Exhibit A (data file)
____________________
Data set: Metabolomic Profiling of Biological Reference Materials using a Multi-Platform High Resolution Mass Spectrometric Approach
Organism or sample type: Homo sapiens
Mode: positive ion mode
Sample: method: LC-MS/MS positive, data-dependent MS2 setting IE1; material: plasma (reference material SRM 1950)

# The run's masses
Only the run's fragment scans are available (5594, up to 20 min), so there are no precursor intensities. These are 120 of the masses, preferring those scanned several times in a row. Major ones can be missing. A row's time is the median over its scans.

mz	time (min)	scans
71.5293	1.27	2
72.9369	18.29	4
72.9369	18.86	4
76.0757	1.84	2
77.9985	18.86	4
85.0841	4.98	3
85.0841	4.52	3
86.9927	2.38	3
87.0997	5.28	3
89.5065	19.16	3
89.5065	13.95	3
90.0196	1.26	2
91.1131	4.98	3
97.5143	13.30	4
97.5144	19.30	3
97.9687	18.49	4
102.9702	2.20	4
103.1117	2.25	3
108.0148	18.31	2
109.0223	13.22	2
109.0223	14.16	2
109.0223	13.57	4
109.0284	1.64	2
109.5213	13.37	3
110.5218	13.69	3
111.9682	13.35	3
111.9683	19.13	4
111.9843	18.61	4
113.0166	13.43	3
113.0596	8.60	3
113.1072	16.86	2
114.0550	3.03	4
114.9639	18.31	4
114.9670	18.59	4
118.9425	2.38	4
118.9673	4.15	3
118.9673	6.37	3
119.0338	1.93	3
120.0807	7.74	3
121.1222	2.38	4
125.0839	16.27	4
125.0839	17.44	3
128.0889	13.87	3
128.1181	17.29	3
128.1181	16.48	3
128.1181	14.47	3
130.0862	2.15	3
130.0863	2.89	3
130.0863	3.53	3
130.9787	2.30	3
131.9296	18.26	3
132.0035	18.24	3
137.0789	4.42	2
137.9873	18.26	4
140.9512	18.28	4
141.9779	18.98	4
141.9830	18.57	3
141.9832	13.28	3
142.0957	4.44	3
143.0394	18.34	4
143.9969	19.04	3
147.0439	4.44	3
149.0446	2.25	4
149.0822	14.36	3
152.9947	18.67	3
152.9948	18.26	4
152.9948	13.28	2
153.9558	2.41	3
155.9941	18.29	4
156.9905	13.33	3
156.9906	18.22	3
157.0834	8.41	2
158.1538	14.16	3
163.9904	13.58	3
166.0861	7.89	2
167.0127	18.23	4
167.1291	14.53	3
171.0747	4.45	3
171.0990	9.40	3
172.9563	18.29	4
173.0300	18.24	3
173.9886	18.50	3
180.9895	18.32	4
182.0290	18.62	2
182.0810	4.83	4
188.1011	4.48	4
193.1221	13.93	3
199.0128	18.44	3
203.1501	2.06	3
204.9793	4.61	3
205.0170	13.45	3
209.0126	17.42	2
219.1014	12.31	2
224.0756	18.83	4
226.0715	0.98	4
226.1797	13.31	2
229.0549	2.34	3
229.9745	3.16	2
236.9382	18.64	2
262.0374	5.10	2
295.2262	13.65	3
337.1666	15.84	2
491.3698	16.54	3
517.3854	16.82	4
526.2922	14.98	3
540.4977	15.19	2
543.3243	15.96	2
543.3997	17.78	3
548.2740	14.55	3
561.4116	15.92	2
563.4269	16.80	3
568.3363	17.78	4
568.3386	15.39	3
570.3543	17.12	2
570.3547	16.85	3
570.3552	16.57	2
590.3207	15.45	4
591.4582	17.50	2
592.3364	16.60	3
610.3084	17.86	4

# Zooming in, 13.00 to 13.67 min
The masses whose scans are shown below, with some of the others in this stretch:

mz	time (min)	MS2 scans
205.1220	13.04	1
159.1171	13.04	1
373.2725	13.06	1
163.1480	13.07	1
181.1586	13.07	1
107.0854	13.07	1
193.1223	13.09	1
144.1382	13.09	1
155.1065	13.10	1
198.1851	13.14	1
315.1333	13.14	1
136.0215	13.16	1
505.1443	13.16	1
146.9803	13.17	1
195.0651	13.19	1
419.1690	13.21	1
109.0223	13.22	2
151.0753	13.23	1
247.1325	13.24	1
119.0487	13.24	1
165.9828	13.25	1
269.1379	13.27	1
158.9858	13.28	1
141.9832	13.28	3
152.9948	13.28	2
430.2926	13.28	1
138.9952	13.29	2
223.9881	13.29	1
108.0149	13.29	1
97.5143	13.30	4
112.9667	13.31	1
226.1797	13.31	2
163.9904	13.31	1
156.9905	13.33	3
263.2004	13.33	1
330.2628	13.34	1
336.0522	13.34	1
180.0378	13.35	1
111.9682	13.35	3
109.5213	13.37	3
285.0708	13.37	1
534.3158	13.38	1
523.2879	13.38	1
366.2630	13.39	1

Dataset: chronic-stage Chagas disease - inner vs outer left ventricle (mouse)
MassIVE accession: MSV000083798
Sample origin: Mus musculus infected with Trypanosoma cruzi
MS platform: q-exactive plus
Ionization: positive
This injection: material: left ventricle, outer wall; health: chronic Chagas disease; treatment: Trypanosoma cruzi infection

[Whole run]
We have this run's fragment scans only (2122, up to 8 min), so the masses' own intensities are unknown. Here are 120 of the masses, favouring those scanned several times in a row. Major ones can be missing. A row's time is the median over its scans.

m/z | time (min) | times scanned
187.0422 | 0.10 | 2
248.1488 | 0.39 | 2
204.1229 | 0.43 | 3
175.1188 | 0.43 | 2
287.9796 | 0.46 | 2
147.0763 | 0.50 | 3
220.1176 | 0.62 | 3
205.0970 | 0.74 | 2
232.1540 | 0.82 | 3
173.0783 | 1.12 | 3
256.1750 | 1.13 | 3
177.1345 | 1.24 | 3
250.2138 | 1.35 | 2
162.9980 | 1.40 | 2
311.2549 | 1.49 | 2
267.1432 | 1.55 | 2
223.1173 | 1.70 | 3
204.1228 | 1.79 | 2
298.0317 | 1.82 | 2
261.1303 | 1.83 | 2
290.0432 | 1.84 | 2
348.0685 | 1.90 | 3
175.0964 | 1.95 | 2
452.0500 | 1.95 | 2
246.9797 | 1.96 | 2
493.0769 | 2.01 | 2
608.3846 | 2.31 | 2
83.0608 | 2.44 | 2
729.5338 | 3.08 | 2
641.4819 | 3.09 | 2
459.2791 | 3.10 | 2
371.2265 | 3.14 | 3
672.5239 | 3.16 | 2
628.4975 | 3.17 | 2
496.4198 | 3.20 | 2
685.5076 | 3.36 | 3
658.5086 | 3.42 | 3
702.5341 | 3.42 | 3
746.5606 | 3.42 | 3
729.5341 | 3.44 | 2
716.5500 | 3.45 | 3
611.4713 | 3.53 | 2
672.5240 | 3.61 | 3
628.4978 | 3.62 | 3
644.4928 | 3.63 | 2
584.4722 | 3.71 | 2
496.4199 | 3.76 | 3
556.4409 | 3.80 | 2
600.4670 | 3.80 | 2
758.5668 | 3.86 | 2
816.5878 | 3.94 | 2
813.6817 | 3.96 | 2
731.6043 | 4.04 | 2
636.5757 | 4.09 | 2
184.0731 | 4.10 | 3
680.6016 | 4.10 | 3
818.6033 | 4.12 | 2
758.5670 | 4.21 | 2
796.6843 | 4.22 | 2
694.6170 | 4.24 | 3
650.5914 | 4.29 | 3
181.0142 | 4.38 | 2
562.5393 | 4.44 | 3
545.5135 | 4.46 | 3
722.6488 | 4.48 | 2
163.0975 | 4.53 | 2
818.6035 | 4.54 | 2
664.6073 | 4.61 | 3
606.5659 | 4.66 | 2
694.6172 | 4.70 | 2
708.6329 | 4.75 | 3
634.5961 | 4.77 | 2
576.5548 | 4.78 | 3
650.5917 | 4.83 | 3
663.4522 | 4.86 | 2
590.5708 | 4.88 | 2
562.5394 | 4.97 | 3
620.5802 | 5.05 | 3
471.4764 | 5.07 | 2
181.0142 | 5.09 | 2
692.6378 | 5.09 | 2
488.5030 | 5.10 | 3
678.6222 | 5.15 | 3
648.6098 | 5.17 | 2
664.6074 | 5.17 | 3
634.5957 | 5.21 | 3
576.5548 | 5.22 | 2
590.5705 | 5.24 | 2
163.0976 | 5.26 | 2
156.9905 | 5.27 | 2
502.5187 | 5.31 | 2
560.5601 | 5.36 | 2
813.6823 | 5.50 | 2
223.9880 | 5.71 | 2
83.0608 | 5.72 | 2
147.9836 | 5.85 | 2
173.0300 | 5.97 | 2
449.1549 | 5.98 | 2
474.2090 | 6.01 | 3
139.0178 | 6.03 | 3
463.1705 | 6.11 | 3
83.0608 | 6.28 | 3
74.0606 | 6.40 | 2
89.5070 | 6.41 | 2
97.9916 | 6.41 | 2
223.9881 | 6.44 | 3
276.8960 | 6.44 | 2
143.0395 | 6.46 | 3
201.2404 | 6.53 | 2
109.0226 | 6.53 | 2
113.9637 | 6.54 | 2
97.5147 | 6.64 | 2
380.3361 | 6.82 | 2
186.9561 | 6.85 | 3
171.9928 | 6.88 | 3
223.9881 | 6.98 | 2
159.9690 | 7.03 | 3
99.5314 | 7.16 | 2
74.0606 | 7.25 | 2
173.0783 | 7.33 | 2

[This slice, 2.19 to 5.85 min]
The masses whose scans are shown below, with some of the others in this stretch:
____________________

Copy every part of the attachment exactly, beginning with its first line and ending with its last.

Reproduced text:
Data set: Metabolomic Profiling of Biological Reference Materials using a Multi-Platform High Resolution Mass Spectrometric Approach
Organism or sample type: Homo sapiens
Mode: positive ion mode
Sample: method: LC-MS/MS positive, data-dependent MS2 setting IE1; material: plasma (reference material SRM 1950)

# The run's masses
Only the run's fragment scans are available (5594, up to 20 min), so there are no precursor intensities. These are 120 of the masses, preferring those scanned several times in a row. Major ones can be missing. A row's time is the median over its scans.

mz	time (min)	scans
71.5293	1.27	2
72.9369	18.29	4
72.9369	18.86	4
76.0757	1.84	2
77.9985	18.86	4
85.0841	4.98	3
85.0841	4.52	3
86.9927	2.38	3
87.0997	5.28	3
89.5065	19.16	3
89.5065	13.95	3
90.0196	1.26	2
91.1131	4.98	3
97.5143	13.30	4
97.5144	19.30	3
97.9687	18.49	4
102.9702	2.20	4
103.1117	2.25	3
108.0148	18.31	2
109.0223	13.22	2
109.0223	14.16	2
109.0223	13.57	4
109.0284	1.64	2
109.5213	13.37	3
110.5218	13.69	3
111.9682	13.35	3
111.9683	19.13	4
111.9843	18.61	4
113.0166	13.43	3
113.0596	8.60	3
113.1072	16.86	2
114.0550	3.03	4
114.9639	18.31	4
114.9670	18.59	4
118.9425	2.38	4
118.9673	4.15	3
118.9673	6.37	3
119.0338	1.93	3
120.0807	7.74	3
121.1222	2.38	4
125.0839	16.27	4
125.0839	17.44	3
128.0889	13.87	3
128.1181	17.29	3
128.1181	16.48	3
128.1181	14.47	3
130.0862	2.15	3
130.0863	2.89	3
130.0863	3.53	3
130.9787	2.30	3
131.9296	18.26	3
132.0035	18.24	3
137.0789	4.42	2
137.9873	18.26	4
140.9512	18.28	4
141.9779	18.98	4
141.9830	18.57	3
141.9832	13.28	3
142.0957	4.44	3
143.0394	18.34	4
143.9969	19.04	3
147.0439	4.44	3
149.0446	2.25	4
149.0822	14.36	3
152.9947	18.67	3
152.9948	18.26	4
152.9948	13.28	2
153.9558	2.41	3
155.9941	18.29	4
156.9905	13.33	3
156.9906	18.22	3
157.0834	8.41	2
158.1538	14.16	3
163.9904	13.58	3
166.0861	7.89	2
167.0127	18.23	4
167.1291	14.53	3
171.0747	4.45	3
171.0990	9.40	3
172.9563	18.29	4
173.0300	18.24	3
173.9886	18.50	3
180.9895	18.32	4
182.0290	18.62	2
182.0810	4.83	4
188.1011	4.48	4
193.1221	13.93	3
199.0128	18.44	3
203.1501	2.06	3
204.9793	4.61	3
205.0170	13.45	3
209.0126	17.42	2
219.1014	12.31	2
224.0756	18.83	4
226.0715	0.98	4
226.1797	13.31	2
229.0549	2.34	3
229.9745	3.16	2
236.9382	18.64	2
262.0374	5.10	2
295.2262	13.65	3
337.1666	15.84	2
491.3698	16.54	3
517.3854	16.82	4
526.2922	14.98	3
540.4977	15.19	2
543.3243	15.96	2
543.3997	17.78	3
548.2740	14.55	3
561.4116	15.92	2
563.4269	16.80	3
568.3363	17.78	4
568.3386	15.39	3
570.3543	17.12	2
570.3547	16.85	3
570.3552	16.57	2
590.3207	15.45	4
591.4582	17.50	2
592.3364	16.60	3
610.3084	17.86	4

# Zooming in, 13.00 to 13.67 min
The masses whose scans are shown below, with some of the others in this stretch:

mz	time (min)	MS2 scans
205.1220	13.04	1
159.1171	13.04	1
373.2725	13.06	1
163.1480	13.07	1
181.1586	13.07	1
107.0854	13.07	1
193.1223	13.09	1
144.1382	13.09	1
155.1065	13.10	1
198.1851	13.14	1
315.1333	13.14	1
136.0215	13.16	1
505.1443	13.16	1
146.9803	13.17	1
195.0651	13.19	1
419.1690	13.21	1
109.0223	13.22	2
151.0753	13.23	1
247.1325	13.24	1
119.0487	13.24	1
165.9828	13.25	1
269.1379	13.27	1
158.9858	13.28	1
141.9832	13.28	3
152.9948	13.28	2
430.2926	13.28	1
138.9952	13.29	2
223.9881	13.29	1
108.0149	13.29	1
97.5143	13.30	4
112.9667	13.31	1
226.1797	13.31	2
163.9904	13.31	1
156.9905	13.33	3
263.2004	13.33	1
330.2628	13.34	1
336.0522	13.34	1
180.0378	13.35	1
111.9682	13.35	3
109.5213	13.37	3
285.0708	13.37	1
534.3158	13.38	1
523.2879	13.38	1
366.2630	13.39	1

Dataset: chronic-stage Chagas disease - inner vs outer left ventricle (mouse)
MassIVE accession: MSV000083798
Sample origin: Mus musculus infected with Trypanosoma cruzi
MS platform: q-exactive plus
Ionization: positive
This injection: material: left ventricle, outer wall; health: chronic Chagas disease; treatment: Trypanosoma cruzi infection

[Whole run]
We have this run's fragment scans only (2122, up to 8 min), so the masses' own intensities are unknown. Here are 120 of the masses, favouring those scanned several times in a row. Major ones can be missing. A row's time is the median over its scans.

m/z | time (min) | times scanned
187.0422 | 0.10 | 2
248.1488 | 0.39 | 2
204.1229 | 0.43 | 3
175.1188 | 0.43 | 2
287.9796 | 0.46 | 2
147.0763 | 0.50 | 3
220.1176 | 0.62 | 3
205.0970 | 0.74 | 2
232.1540 | 0.82 | 3
173.0783 | 1.12 | 3
256.1750 | 1.13 | 3
177.1345 | 1.24 | 3
250.2138 | 1.35 | 2
162.9980 | 1.40 | 2
311.2549 | 1.49 | 2
267.1432 | 1.55 | 2
223.1173 | 1.70 | 3
204.1228 | 1.79 | 2
298.0317 | 1.82 | 2
261.1303 | 1.83 | 2
290.0432 | 1.84 | 2
348.0685 | 1.90 | 3
175.0964 | 1.95 | 2
452.0500 | 1.95 | 2
246.9797 | 1.96 | 2
493.0769 | 2.01 | 2
608.3846 | 2.31 | 2
83.0608 | 2.44 | 2
729.5338 | 3.08 | 2
641.4819 | 3.09 | 2
459.2791 | 3.10 | 2
371.2265 | 3.14 | 3
672.5239 | 3.16 | 2
628.4975 | 3.17 | 2
496.4198 | 3.20 | 2
685.5076 | 3.36 | 3
658.5086 | 3.42 | 3
702.5341 | 3.42 | 3
746.5606 | 3.42 | 3
729.5341 | 3.44 | 2
716.5500 | 3.45 | 3
611.4713 | 3.53 | 2
672.5240 | 3.61 | 3
628.4978 | 3.62 | 3
644.4928 | 3.63 | 2
584.4722 | 3.71 | 2
496.4199 | 3.76 | 3
556.4409 | 3.80 | 2
600.4670 | 3.80 | 2
758.5668 | 3.86 | 2
816.5878 | 3.94 | 2
813.6817 | 3.96 | 2
731.6043 | 4.04 | 2
636.5757 | 4.09 | 2
184.0731 | 4.10 | 3
680.6016 | 4.10 | 3
818.6033 | 4.12 | 2
758.5670 | 4.21 | 2
796.6843 | 4.22 | 2
694.6170 | 4.24 | 3
650.5914 | 4.29 | 3
181.0142 | 4.38 | 2
562.5393 | 4.44 | 3
545.5135 | 4.46 | 3
722.6488 | 4.48 | 2
163.0975 | 4.53 | 2
818.6035 | 4.54 | 2
664.6073 | 4.61 | 3
606.5659 | 4.66 | 2
694.6172 | 4.70 | 2
708.6329 | 4.75 | 3
634.5961 | 4.77 | 2
576.5548 | 4.78 | 3
650.5917 | 4.83 | 3
663.4522 | 4.86 | 2
590.5708 | 4.88 | 2
562.5394 | 4.97 | 3
620.5802 | 5.05 | 3
471.4764 | 5.07 | 2
181.0142 | 5.09 | 2
692.6378 | 5.09 | 2
488.5030 | 5.10 | 3
678.6222 | 5.15 | 3
648.6098 | 5.17 | 2
664.6074 | 5.17 | 3
634.5957 | 5.21 | 3
576.5548 | 5.22 | 2
590.5705 | 5.24 | 2
163.0976 | 5.26 | 2
156.9905 | 5.27 | 2
502.5187 | 5.31 | 2
560.5601 | 5.36 | 2
813.6823 | 5.50 | 2
223.9880 | 5.71 | 2
83.0608 | 5.72 | 2
147.9836 | 5.85 | 2
173.0300 | 5.97 | 2
449.1549 | 5.98 | 2
474.2090 | 6.01 | 3
139.0178 | 6.03 | 3
463.1705 | 6.11 | 3
83.0608 | 6.28 | 3
74.0606 | 6.40 | 2
89.5070 | 6.41 | 2
97.9916 | 6.41 | 2
223.9881 | 6.44 | 3
276.8960 | 6.44 | 2
143.0395 | 6.46 | 3
201.2404 | 6.53 | 2
109.0226 | 6.53 | 2
113.9637 | 6.54 | 2
97.5147 | 6.64 | 2
380.3361 | 6.82 | 2
186.9561 | 6.85 | 3
171.9928 | 6.88 | 3
223.9881 | 6.98 | 2
159.9690 | 7.03 | 3
99.5314 | 7.16 | 2
74.0606 | 7.25 | 2
173.0783 | 7.33 | 2

[This slice, 2.19 to 5.85 min]
The masses whose scans are shown below, with some of the others in this stretch: